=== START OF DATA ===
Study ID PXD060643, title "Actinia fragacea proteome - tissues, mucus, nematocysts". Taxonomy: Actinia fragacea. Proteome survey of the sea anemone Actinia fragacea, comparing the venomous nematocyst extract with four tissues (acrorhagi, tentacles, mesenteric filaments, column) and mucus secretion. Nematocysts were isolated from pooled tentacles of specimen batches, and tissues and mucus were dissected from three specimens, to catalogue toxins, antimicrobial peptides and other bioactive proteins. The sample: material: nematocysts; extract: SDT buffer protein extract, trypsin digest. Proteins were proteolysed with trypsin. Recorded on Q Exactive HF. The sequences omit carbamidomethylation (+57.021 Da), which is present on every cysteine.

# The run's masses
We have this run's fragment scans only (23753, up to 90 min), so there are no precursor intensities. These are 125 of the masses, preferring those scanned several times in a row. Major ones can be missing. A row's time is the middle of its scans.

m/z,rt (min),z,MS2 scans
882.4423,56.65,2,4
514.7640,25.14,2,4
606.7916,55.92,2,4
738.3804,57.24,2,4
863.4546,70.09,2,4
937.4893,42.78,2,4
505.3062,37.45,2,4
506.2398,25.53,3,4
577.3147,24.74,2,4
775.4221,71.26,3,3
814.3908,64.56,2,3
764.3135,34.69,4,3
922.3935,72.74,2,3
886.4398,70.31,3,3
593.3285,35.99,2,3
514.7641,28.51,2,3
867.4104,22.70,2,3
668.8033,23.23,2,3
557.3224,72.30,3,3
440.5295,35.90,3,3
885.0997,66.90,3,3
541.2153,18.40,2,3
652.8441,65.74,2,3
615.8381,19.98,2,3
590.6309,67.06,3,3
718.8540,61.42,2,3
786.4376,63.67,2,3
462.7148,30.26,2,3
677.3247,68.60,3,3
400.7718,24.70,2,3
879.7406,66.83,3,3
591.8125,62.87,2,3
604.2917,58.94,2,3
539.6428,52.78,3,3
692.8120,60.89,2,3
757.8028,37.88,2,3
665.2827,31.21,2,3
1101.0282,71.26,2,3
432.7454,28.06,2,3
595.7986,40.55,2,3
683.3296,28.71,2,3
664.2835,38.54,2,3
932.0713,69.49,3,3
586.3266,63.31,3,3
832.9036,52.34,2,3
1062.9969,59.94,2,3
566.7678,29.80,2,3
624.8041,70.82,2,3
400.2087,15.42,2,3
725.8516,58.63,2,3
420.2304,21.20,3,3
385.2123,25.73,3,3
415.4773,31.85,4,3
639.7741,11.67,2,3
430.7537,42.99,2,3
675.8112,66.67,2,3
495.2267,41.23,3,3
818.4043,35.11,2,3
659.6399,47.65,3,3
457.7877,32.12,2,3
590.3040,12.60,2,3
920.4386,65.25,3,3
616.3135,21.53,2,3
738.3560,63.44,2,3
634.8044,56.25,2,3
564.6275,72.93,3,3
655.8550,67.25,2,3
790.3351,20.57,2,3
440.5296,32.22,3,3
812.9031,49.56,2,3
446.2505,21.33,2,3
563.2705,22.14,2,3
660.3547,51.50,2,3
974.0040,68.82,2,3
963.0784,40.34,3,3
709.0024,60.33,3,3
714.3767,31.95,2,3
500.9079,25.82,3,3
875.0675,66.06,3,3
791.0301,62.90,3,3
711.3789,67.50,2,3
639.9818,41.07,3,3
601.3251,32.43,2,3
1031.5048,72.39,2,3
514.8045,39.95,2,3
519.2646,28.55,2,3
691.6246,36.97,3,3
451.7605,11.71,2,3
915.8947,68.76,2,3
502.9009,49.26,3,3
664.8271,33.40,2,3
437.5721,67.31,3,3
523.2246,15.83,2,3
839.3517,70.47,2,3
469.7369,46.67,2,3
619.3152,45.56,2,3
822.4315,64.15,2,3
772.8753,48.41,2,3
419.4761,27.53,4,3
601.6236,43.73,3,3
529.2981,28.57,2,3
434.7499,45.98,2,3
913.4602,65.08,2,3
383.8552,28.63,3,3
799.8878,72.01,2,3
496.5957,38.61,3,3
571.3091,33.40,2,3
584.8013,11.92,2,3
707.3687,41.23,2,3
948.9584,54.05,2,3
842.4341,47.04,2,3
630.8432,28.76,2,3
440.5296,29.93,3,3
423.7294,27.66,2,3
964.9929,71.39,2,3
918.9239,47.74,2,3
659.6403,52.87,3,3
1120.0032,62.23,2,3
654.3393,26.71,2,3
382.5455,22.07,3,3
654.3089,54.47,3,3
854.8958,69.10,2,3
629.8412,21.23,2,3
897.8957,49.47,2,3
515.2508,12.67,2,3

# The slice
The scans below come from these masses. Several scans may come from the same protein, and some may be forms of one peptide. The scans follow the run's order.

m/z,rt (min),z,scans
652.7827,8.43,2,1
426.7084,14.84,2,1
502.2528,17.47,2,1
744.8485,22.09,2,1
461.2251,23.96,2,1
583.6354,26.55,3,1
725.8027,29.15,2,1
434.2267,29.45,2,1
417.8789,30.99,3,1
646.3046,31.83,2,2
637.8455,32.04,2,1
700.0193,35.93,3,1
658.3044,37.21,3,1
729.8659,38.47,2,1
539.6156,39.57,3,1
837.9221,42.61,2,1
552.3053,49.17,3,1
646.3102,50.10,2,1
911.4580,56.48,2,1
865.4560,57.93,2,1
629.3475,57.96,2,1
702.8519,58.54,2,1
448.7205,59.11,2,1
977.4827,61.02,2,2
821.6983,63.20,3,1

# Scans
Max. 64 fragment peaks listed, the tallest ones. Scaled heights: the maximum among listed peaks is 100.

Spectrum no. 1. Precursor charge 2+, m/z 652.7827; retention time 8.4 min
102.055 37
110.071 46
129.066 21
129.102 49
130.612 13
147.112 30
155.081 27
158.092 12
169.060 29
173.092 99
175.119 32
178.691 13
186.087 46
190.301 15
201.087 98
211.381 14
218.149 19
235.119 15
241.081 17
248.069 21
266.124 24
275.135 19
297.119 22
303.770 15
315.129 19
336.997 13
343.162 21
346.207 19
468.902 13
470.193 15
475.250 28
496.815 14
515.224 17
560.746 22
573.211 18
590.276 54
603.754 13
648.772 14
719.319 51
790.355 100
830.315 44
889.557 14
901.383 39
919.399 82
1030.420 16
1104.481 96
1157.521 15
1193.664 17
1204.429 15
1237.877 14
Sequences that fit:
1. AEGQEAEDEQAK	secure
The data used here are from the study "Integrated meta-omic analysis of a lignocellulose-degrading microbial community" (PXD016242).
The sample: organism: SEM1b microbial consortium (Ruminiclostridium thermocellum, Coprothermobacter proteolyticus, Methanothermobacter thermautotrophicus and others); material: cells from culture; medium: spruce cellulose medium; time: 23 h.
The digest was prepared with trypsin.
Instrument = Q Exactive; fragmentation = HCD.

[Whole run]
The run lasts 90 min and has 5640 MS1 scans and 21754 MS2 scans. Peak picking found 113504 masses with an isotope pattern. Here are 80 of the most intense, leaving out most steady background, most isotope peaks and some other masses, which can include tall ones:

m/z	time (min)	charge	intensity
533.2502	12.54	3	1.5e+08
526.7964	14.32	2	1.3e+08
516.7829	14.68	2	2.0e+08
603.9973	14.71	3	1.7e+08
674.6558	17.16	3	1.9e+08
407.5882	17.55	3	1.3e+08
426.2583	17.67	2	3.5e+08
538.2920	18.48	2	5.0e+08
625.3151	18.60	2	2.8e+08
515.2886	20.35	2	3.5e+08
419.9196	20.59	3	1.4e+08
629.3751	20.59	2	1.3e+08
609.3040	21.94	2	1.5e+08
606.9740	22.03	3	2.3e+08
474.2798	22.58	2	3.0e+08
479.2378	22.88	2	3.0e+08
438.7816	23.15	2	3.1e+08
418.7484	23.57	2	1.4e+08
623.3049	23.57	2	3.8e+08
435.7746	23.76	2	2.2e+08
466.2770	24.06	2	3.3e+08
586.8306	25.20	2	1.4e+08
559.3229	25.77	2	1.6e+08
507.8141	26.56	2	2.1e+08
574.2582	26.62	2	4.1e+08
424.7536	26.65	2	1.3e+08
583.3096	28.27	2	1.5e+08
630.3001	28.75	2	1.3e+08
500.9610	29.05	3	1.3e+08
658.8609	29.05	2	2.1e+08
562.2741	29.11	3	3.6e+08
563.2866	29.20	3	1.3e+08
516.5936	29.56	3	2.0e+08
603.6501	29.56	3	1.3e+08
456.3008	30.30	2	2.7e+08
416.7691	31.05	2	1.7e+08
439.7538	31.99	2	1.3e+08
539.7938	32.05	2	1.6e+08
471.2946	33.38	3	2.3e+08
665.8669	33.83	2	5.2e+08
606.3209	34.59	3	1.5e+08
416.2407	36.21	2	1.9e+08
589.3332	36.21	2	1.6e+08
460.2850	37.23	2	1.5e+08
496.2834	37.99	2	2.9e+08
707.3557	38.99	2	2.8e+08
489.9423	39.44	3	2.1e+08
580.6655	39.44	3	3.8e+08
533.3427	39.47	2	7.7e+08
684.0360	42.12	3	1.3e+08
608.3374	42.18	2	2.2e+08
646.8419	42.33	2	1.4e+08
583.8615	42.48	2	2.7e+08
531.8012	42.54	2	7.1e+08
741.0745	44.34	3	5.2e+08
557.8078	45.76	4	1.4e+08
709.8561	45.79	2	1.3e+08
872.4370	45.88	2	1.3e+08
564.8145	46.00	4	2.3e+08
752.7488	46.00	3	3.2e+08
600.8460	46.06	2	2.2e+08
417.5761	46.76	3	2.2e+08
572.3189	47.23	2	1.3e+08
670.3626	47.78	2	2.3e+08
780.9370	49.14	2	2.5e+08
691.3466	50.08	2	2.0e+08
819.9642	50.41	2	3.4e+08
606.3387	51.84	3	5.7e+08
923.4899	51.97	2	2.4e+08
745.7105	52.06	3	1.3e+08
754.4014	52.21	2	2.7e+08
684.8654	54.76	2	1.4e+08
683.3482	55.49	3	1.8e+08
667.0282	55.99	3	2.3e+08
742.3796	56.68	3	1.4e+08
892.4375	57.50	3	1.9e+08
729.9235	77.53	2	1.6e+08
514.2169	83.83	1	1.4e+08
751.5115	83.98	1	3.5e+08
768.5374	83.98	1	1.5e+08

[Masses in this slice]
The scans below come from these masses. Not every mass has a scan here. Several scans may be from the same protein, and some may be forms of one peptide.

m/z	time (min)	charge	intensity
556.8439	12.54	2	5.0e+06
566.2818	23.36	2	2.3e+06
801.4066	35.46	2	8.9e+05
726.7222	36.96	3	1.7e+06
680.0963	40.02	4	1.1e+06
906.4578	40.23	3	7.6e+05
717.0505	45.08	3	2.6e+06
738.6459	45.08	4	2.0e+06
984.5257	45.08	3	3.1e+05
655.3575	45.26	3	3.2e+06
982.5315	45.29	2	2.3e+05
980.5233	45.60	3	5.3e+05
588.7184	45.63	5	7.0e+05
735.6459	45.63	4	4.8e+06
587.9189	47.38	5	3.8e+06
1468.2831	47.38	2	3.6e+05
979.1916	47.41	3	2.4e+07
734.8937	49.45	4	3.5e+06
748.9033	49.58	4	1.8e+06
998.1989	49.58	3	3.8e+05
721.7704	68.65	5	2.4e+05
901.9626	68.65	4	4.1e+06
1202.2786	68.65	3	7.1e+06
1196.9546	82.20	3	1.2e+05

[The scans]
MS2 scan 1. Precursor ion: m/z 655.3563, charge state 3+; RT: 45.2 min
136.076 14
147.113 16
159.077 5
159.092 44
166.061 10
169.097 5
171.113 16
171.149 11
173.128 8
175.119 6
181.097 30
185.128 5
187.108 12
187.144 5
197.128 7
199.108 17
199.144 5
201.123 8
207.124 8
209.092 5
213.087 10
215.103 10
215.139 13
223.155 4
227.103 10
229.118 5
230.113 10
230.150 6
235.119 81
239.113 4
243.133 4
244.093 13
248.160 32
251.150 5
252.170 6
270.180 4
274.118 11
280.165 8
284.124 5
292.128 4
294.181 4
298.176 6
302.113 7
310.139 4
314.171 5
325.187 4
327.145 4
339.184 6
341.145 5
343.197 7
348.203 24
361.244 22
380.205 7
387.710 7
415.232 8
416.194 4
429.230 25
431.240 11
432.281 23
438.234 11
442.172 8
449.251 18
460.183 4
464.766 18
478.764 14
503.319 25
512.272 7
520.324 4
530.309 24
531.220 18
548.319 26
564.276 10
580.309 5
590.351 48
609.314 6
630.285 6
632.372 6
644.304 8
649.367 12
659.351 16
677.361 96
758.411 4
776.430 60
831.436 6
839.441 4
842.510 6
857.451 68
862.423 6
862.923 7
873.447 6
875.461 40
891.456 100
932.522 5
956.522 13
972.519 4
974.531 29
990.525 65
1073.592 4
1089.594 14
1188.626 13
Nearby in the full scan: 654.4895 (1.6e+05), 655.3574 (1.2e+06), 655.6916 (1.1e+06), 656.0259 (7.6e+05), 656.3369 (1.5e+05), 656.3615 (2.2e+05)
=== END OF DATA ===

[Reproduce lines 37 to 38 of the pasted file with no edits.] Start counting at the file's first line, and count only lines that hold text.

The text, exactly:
604.2917,58.94,2,3
539.6428,52.78,3,3